Re-imaging the intentional stance

Research output: Contribution to journalArticlepeer-review


External organisations

  • Department of Clinical Neurosciences, University Hospital Lausanne, Lausanne, Switzerland.
  • University of Melbourne
  • Melbourne Health


The commonly used paradigm to investigate Dennet's 'intentional stance' compares neural activation when participants compete with a human versus a computer. This paradigm confounds whether the opponent is natural or artificial and whether it is intentional or an automaton. This functional magnetic resonance imaging study is, to our knowledge, the first to investigate the intentional stance by orthogonally varying perceptions of the opponents' intentionality (responding actively or passively according to a script) and embodiment (human or a computer). The mere perception of the opponent (whether human or computer) as intentional activated the mentalizing network: the temporoparietal junction (TPJ) bilaterally, right temporal pole, anterior paracingulate cortex (aPCC) and the precuneus. Interacting with humans versus computers induced activations in a more circumscribed right lateralized subnetwork within the mentalizing network, consisting of the TPJ and the aPCC, possibly reflective of the tendency to spontaneously attribute intentionality to humans. The interaction between intentionality (active versus passive) and opponent (human versus computer) recruited the left frontal pole, possibly in response to violations of the default intentional stance towards humans and computers. Employing an orthogonal design is important to adequately capture Dennett's conception of the intentional stance as a mentalizing strategy that can apply equally well to humans and other intentional agents.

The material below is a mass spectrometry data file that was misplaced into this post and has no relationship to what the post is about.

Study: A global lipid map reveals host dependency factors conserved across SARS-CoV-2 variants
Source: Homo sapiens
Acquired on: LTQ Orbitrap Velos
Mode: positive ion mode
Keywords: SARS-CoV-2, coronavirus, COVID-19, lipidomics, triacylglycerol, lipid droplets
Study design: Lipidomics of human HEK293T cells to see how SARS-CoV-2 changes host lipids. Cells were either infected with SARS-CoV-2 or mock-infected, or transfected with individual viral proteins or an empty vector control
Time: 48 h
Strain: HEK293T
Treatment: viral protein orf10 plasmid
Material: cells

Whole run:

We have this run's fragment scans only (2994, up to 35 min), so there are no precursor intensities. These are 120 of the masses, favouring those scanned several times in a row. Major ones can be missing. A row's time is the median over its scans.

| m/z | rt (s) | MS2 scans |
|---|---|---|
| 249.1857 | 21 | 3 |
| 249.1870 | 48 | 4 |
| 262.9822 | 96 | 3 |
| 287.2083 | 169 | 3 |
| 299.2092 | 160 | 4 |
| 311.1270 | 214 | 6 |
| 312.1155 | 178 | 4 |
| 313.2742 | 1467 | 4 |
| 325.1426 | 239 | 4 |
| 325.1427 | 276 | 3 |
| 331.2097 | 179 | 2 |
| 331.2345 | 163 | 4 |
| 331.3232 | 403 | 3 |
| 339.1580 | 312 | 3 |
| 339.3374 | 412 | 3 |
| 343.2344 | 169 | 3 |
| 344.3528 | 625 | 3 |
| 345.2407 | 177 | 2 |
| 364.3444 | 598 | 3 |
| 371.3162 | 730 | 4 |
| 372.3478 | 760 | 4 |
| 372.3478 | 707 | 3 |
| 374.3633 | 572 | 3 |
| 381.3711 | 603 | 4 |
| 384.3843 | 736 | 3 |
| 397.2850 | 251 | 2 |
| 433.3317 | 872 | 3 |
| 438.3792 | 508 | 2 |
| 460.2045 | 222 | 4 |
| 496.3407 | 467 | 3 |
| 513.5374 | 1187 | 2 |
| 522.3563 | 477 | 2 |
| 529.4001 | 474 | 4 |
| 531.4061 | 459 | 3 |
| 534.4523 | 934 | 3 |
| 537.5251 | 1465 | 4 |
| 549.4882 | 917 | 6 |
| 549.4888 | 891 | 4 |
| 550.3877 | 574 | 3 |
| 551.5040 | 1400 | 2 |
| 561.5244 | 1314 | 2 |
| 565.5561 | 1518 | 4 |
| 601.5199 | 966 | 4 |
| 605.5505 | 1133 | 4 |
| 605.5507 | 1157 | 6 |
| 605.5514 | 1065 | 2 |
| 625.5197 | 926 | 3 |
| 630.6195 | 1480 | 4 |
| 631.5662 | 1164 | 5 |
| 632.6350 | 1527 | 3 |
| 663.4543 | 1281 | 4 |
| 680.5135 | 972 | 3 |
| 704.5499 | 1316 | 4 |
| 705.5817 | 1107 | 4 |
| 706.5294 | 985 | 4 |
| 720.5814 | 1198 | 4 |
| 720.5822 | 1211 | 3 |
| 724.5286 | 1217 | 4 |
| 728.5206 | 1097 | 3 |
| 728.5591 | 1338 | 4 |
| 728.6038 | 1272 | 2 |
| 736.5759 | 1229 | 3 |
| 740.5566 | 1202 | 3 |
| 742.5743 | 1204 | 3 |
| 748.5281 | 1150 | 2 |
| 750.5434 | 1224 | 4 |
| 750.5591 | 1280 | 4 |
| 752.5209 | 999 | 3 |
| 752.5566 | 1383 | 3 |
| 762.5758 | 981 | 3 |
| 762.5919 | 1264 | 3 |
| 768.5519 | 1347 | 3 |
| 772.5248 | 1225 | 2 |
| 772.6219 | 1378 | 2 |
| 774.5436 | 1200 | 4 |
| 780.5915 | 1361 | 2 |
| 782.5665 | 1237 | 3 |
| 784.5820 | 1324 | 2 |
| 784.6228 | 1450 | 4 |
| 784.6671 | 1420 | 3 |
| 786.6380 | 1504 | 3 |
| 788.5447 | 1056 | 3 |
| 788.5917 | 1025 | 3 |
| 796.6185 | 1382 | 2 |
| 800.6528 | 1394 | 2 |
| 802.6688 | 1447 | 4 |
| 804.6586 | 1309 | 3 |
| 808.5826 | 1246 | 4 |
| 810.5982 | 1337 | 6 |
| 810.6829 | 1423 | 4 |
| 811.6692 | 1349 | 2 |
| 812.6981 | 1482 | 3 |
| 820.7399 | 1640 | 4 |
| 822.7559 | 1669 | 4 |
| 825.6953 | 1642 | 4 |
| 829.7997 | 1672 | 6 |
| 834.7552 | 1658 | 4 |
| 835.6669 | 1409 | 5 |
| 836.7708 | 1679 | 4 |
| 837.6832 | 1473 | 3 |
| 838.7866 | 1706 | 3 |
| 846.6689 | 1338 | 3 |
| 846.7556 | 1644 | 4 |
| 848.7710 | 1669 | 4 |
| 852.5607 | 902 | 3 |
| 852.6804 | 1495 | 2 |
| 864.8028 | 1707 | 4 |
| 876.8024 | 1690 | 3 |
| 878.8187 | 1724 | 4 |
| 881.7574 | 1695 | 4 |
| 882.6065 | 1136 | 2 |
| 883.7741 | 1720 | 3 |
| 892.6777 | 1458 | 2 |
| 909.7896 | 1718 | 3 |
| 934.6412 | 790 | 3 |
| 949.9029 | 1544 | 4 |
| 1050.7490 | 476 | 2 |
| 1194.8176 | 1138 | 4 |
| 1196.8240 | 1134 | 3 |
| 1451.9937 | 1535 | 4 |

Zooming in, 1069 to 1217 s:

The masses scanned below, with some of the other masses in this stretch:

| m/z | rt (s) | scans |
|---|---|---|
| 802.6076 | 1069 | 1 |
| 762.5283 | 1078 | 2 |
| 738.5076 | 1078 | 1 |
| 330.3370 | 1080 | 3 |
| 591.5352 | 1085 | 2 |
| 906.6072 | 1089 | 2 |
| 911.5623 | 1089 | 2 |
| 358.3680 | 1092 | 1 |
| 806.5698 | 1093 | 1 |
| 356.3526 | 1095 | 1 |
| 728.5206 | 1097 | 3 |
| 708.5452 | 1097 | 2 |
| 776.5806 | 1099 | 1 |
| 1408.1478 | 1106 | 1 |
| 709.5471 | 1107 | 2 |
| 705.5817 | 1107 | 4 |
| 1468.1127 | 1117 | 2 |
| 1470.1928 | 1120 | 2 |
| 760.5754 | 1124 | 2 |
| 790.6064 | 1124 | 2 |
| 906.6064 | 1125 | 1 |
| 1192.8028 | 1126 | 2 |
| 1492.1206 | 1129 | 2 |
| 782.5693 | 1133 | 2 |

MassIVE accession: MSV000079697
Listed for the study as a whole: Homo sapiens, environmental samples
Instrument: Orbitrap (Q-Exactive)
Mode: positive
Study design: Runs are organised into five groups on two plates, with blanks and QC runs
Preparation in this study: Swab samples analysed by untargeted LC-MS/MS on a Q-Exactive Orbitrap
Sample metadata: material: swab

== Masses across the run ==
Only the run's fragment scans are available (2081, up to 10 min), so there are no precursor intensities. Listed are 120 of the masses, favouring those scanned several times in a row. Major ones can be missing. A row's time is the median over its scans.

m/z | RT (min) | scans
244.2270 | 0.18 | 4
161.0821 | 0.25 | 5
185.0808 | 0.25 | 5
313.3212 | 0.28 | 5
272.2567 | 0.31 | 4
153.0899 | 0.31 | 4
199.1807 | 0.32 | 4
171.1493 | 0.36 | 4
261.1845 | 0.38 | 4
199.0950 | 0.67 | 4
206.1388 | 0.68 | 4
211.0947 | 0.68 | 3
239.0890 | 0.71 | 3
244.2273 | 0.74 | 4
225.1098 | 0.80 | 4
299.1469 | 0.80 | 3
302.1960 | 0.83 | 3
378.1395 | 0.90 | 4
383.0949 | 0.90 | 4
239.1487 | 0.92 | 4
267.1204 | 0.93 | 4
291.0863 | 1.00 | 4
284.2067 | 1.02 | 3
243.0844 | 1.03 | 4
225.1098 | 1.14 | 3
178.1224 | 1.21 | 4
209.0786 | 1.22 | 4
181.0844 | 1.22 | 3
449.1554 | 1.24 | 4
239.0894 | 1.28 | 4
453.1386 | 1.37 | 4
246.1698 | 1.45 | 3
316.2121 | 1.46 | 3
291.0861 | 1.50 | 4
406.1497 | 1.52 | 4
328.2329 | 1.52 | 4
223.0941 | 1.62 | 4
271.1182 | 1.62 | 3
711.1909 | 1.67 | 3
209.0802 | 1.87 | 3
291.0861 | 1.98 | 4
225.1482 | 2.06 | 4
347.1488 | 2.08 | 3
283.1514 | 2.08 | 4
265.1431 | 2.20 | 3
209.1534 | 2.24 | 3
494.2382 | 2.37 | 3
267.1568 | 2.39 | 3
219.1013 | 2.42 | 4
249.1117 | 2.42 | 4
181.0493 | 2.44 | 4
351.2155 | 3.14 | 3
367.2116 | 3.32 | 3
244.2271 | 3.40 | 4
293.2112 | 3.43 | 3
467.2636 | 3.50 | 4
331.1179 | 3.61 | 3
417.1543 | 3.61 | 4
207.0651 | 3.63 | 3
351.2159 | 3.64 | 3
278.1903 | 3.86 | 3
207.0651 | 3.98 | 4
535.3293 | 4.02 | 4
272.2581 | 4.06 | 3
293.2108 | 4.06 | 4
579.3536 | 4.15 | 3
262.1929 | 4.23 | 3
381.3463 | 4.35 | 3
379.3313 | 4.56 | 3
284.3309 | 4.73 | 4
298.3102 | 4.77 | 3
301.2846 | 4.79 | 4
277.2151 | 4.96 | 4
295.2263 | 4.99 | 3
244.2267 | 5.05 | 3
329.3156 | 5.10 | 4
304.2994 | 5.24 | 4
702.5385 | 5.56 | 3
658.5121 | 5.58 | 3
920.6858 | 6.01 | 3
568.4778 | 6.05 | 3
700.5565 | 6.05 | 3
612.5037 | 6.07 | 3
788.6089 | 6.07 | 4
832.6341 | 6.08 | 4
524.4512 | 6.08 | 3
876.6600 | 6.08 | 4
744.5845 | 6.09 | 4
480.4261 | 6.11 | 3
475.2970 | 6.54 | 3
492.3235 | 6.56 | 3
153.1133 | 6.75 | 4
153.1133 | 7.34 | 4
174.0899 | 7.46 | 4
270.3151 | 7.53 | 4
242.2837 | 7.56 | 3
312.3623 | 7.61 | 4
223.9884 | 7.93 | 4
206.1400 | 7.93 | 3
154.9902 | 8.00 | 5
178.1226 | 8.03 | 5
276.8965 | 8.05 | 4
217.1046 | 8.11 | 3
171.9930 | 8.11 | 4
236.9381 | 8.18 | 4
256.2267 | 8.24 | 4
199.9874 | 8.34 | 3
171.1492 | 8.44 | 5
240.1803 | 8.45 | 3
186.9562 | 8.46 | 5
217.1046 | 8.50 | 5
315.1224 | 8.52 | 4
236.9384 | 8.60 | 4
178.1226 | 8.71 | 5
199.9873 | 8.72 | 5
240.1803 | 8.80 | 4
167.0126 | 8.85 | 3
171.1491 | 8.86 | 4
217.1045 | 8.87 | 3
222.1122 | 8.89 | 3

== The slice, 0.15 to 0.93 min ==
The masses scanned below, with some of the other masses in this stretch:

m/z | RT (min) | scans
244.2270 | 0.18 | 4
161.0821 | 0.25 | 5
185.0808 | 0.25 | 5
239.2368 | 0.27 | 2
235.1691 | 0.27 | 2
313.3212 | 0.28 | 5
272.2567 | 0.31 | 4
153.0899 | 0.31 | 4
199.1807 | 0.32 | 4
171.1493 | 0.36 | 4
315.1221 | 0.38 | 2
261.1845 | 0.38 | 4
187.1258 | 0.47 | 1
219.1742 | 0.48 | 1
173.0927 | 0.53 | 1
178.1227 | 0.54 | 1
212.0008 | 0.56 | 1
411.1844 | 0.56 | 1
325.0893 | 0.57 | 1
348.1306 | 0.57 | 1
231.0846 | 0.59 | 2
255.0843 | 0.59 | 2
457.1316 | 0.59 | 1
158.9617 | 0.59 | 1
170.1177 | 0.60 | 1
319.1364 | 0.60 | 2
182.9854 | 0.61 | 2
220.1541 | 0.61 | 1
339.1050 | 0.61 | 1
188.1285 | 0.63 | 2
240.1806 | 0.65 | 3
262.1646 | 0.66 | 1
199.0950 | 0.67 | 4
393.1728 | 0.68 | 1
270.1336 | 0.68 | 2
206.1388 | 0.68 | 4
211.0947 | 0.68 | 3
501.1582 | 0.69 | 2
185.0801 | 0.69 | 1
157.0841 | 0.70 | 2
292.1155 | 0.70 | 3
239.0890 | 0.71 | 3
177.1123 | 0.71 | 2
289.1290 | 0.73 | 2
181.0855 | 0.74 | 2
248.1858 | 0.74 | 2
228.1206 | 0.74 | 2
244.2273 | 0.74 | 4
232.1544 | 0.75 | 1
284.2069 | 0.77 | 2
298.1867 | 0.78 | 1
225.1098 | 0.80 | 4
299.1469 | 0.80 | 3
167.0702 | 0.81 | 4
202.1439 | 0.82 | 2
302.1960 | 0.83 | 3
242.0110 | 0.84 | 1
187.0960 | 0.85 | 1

Original languageEnglish
Article number20200244
JournalRoyal Society of London. Proceedings B. Biological Sciences
Issue number1925
Early online date15 Apr 2020
Publication statusPublished - 29 Apr 2020


  • fMRI, human–computer interaction, intentional stance, mentalizing, social interaction, theory of mind